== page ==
Houston’s Fifth Ward Residents Say Their Children Are Latest to See Effects of Creosote Contamination

Residents of Houston’s Fifth Ward and Kashmere Gardens say they know too many of their neighbors who have had children with birth defects.

“We all had to deal with it. I know at least every person I grew up with within this area,” resident Nakia Osbourne told KTRT-TV Channel 13 in Houston. “I’m 44 right now, almost 45. Half of them have a child that has a disability.”

Osbourne’s son, Charlie, was one of them, she said. He was born with autism and severe intellectual disabilities. He died in 2014 at the age of 13 from a burn accident, but Osbourne said his life proves what everyone already knows: creosote, once used at the nearby Union Pacific facility, has hurt the community.

“They destroyed a lot of people’s lives,” Osburne said. “Because people were dying from cancer. Mothers were dying from cancer like crazy. And now the kids. Now it’s trickling down to the kids. The great-grandkids.”

In March 2020, the Texas Department of State Health Services published a study on birth defects in children living near the rail yard. The Houston Health Department requested the evaluation in response to public concern.

Initial data showed that from 2000 to 2016, gastroschisis was twice as common in that area compared to Harris County as a whole. Gastroschisis is a problem with the belly wall that leaves the intestines exposed.

Creosote is derived from the distillation of tar from wood or coal and is used as a wood preservative. Pesticide products containing creosote as the active ingredient are used to protect wood used outdoors, such as railroad ties and utility poles, against termites, fungi, mites and other pests, according to the Environmental Protection Agency, which has deemed it a probable human carcinogen. Creosote has been used as a wood preservative since the mid-1800s.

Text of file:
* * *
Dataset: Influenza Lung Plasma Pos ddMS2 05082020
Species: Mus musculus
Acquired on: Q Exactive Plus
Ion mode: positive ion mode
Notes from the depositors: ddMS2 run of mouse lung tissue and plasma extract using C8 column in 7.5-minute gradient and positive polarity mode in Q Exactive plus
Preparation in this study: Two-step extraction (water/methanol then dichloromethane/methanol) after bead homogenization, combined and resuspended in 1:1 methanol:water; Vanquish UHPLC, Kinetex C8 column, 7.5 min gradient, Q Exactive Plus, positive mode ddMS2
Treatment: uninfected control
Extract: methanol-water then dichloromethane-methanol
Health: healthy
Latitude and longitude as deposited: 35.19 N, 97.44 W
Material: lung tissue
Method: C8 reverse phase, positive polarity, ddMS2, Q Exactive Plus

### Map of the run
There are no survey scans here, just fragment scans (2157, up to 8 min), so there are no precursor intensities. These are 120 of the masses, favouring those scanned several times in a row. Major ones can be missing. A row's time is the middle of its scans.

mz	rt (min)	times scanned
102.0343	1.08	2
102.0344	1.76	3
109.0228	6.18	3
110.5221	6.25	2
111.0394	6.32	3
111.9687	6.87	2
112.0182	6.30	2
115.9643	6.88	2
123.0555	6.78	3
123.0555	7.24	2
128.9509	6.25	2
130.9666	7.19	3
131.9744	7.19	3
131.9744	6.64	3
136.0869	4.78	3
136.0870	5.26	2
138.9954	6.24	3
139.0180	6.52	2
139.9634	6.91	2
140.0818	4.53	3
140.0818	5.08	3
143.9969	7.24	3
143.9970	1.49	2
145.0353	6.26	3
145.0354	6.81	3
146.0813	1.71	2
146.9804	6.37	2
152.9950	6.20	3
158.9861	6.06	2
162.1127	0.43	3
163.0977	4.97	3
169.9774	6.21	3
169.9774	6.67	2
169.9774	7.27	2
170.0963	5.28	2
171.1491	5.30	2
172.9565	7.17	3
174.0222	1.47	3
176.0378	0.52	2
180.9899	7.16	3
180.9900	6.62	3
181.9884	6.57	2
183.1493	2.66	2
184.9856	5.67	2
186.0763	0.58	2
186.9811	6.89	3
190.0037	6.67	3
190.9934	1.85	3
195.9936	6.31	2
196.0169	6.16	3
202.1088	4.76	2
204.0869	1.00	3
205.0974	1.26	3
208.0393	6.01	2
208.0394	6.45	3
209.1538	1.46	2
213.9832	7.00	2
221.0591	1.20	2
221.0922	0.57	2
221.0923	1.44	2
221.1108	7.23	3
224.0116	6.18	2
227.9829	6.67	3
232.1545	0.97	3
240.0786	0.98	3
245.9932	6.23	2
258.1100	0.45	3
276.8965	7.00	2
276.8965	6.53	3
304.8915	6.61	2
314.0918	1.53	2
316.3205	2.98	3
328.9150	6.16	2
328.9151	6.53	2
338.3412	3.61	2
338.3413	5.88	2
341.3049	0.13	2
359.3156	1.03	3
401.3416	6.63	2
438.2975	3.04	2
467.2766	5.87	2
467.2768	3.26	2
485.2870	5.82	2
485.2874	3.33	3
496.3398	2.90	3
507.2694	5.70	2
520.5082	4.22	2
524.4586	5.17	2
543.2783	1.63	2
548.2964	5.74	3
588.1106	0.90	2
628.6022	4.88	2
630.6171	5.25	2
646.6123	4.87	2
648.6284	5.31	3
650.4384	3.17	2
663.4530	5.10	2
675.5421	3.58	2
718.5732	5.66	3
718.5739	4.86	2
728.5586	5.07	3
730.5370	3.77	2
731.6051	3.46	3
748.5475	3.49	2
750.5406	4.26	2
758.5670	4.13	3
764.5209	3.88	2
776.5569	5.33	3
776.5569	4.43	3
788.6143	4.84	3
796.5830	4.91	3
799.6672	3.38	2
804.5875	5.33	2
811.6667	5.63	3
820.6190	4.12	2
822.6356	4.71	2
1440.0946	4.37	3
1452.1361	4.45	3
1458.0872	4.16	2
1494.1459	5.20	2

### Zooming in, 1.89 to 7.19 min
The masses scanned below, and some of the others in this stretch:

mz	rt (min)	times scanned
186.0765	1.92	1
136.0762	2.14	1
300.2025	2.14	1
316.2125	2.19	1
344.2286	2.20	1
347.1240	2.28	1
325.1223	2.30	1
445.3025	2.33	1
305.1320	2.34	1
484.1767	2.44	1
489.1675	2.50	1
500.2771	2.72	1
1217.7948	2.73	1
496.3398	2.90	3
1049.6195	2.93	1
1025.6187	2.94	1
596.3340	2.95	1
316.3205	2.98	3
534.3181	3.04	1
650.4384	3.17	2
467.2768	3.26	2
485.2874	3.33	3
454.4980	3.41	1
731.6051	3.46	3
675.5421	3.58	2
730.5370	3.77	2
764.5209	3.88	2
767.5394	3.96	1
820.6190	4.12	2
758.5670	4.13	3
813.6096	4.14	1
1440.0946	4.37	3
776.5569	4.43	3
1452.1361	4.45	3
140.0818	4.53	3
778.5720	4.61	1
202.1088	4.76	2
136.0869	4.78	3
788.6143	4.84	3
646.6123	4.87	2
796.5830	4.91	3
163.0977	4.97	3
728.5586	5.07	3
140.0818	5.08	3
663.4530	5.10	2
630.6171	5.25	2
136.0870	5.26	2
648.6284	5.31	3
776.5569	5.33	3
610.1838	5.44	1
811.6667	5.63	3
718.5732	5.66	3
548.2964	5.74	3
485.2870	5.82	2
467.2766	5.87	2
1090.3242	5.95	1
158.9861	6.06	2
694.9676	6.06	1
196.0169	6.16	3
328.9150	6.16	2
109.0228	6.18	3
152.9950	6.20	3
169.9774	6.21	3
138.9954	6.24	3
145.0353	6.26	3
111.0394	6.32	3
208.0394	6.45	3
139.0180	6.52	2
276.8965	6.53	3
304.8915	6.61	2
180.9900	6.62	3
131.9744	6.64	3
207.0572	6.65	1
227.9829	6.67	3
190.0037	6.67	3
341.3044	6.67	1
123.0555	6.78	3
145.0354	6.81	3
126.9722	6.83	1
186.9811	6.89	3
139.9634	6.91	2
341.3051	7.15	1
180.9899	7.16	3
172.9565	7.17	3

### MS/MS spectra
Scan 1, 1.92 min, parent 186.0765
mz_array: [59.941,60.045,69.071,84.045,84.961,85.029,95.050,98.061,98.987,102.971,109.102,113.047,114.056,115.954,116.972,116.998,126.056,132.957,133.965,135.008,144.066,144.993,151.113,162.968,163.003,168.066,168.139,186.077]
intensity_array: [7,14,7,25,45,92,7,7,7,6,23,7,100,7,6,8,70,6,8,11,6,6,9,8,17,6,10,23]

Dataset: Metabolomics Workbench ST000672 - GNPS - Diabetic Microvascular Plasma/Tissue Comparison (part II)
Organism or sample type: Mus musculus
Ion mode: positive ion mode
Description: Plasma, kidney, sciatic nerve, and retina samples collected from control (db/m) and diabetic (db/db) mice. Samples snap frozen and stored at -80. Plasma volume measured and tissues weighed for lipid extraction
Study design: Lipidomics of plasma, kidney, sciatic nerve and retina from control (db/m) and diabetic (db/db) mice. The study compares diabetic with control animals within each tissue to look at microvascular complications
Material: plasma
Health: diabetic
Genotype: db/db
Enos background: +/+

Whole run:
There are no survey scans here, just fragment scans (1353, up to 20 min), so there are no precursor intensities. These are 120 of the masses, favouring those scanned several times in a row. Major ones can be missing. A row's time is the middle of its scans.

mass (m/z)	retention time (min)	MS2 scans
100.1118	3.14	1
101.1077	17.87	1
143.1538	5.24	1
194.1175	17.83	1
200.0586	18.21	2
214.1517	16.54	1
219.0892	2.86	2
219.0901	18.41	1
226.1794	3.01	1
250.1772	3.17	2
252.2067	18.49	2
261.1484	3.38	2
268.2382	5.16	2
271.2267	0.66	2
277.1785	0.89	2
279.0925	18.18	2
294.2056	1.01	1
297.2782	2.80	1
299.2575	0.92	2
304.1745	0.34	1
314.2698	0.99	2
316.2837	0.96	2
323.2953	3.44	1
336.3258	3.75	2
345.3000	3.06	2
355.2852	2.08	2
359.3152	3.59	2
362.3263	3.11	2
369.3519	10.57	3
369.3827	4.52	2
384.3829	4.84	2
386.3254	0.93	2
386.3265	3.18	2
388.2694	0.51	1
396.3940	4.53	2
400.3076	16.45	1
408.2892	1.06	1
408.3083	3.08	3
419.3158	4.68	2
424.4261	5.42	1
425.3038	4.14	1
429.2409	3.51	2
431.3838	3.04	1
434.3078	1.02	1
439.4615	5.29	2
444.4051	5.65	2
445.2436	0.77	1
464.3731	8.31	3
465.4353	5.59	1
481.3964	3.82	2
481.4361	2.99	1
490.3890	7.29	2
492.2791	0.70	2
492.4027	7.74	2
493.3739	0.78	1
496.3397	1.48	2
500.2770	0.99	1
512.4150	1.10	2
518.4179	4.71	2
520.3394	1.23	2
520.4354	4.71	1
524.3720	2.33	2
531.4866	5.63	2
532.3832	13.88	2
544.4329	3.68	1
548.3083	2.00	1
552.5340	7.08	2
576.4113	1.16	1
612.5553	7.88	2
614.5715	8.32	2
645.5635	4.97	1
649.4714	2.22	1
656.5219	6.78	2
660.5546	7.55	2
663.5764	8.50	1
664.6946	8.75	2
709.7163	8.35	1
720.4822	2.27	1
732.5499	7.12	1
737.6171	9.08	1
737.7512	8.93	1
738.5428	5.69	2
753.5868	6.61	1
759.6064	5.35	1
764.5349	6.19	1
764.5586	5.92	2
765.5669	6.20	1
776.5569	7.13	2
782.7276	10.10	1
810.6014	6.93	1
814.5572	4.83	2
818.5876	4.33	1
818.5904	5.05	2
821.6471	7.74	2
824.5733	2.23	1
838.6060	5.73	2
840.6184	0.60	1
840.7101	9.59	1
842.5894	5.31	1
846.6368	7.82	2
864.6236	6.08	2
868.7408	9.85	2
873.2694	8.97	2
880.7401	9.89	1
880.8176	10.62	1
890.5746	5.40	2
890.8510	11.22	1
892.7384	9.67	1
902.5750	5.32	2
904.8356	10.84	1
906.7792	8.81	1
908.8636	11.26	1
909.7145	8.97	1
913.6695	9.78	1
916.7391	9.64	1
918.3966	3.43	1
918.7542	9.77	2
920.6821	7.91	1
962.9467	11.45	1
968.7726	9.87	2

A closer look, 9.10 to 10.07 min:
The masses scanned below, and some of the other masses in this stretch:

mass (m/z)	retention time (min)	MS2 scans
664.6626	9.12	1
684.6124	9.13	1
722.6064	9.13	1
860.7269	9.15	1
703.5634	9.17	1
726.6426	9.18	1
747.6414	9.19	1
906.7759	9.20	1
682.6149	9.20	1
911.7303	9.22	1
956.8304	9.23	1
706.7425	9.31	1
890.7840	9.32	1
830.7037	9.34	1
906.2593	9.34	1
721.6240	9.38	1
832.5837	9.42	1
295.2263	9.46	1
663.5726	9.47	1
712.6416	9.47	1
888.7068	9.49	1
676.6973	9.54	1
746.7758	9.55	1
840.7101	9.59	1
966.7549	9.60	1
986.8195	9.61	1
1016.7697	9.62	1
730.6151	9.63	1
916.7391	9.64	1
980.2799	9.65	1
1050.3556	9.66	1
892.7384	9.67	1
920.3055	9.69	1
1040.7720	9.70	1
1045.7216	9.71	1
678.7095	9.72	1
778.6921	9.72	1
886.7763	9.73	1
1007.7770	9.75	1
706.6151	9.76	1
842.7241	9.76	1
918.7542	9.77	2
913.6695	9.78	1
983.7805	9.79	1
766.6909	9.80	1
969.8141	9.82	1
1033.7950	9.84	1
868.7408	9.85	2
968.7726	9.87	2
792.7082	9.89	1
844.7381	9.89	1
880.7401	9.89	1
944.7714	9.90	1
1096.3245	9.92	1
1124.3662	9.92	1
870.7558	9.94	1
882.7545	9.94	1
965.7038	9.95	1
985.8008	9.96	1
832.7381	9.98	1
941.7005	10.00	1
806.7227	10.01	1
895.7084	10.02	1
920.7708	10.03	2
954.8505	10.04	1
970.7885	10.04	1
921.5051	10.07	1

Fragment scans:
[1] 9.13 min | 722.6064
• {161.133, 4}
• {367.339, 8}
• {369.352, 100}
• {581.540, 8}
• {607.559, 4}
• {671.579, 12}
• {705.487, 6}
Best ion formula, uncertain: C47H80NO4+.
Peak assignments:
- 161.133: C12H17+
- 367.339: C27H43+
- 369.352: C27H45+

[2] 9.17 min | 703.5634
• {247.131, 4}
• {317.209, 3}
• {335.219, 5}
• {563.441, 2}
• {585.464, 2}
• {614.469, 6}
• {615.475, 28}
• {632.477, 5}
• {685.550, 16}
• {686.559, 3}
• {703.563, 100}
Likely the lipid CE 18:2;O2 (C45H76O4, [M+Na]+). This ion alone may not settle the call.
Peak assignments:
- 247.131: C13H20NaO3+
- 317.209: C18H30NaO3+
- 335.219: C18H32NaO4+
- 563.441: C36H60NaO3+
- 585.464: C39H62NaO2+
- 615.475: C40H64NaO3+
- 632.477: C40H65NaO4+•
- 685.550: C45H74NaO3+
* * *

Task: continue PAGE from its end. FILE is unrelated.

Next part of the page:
Some studies with laboratory animals suggest that creosote exposure can cause birth defects, such as cleft palate among babies born to mothers exposed to high levels of creosote during pregnancy, according to the Agency for Toxic Substances and Disease Registry. 

Long-term exposure, especially through direct contact with skin during wood treatment or manufacture of coal tar creosote-treated products, to low levels of creosote has resulted in skin cancer and cancer of the scrotum. Other health impacts of direct exposure include lung irritation; blistering, peeling, or reddening of the skin; damage to the eyes; and increased sensitivity to sunlight. According to the ATSDR, eating food or drinking water with large amounts of creosote may cause skin rash, eye burns, convulsions, kidney or liver problems and unconsciousness or death.

People may be exposed to creosote by working in a wood preserving facility or living close to a wood preserving facility if the facility discharged creosote into the air or onto the ground, the ATSDR said. Also, people can be exposed when they use wood treated with creosote to build fences, bridges, railroad tracks, or installing telephone poles, live in houses made of wood treated with creosote, drink water contaminated with creosote, or eat food, like fish and shellfish, contaminated with creosote.

“This is out here and it’s real. They’re killing us,” resident Sandra Edwards said of the nearby railroad facility. “They’re killing babies before they even get here.”

Jackie Medcalf is the Executive Director of Texas Health and Environmental Alliance, a nonprofit grassroots group helping residents. “This report showed some really alarming things for moms. For people of the community,” Medcalf said. “Our children are the most vulnerable, and now, we’re seeing in this community, have a higher rate of terrible birth defects.”

In August 2019, the Department of State Health Services released a study showing the area had higher than normal adult cancers. According to the EPA, that is mostly due to cancer-causing agents in the environment. Another DSHS study months later showed children in that area had higher than normal leukemia rates. Now, they’re talking about birth defects and complications.

Union Pacific has held several community meetings and now has signage warning residents about the soil danger on their land.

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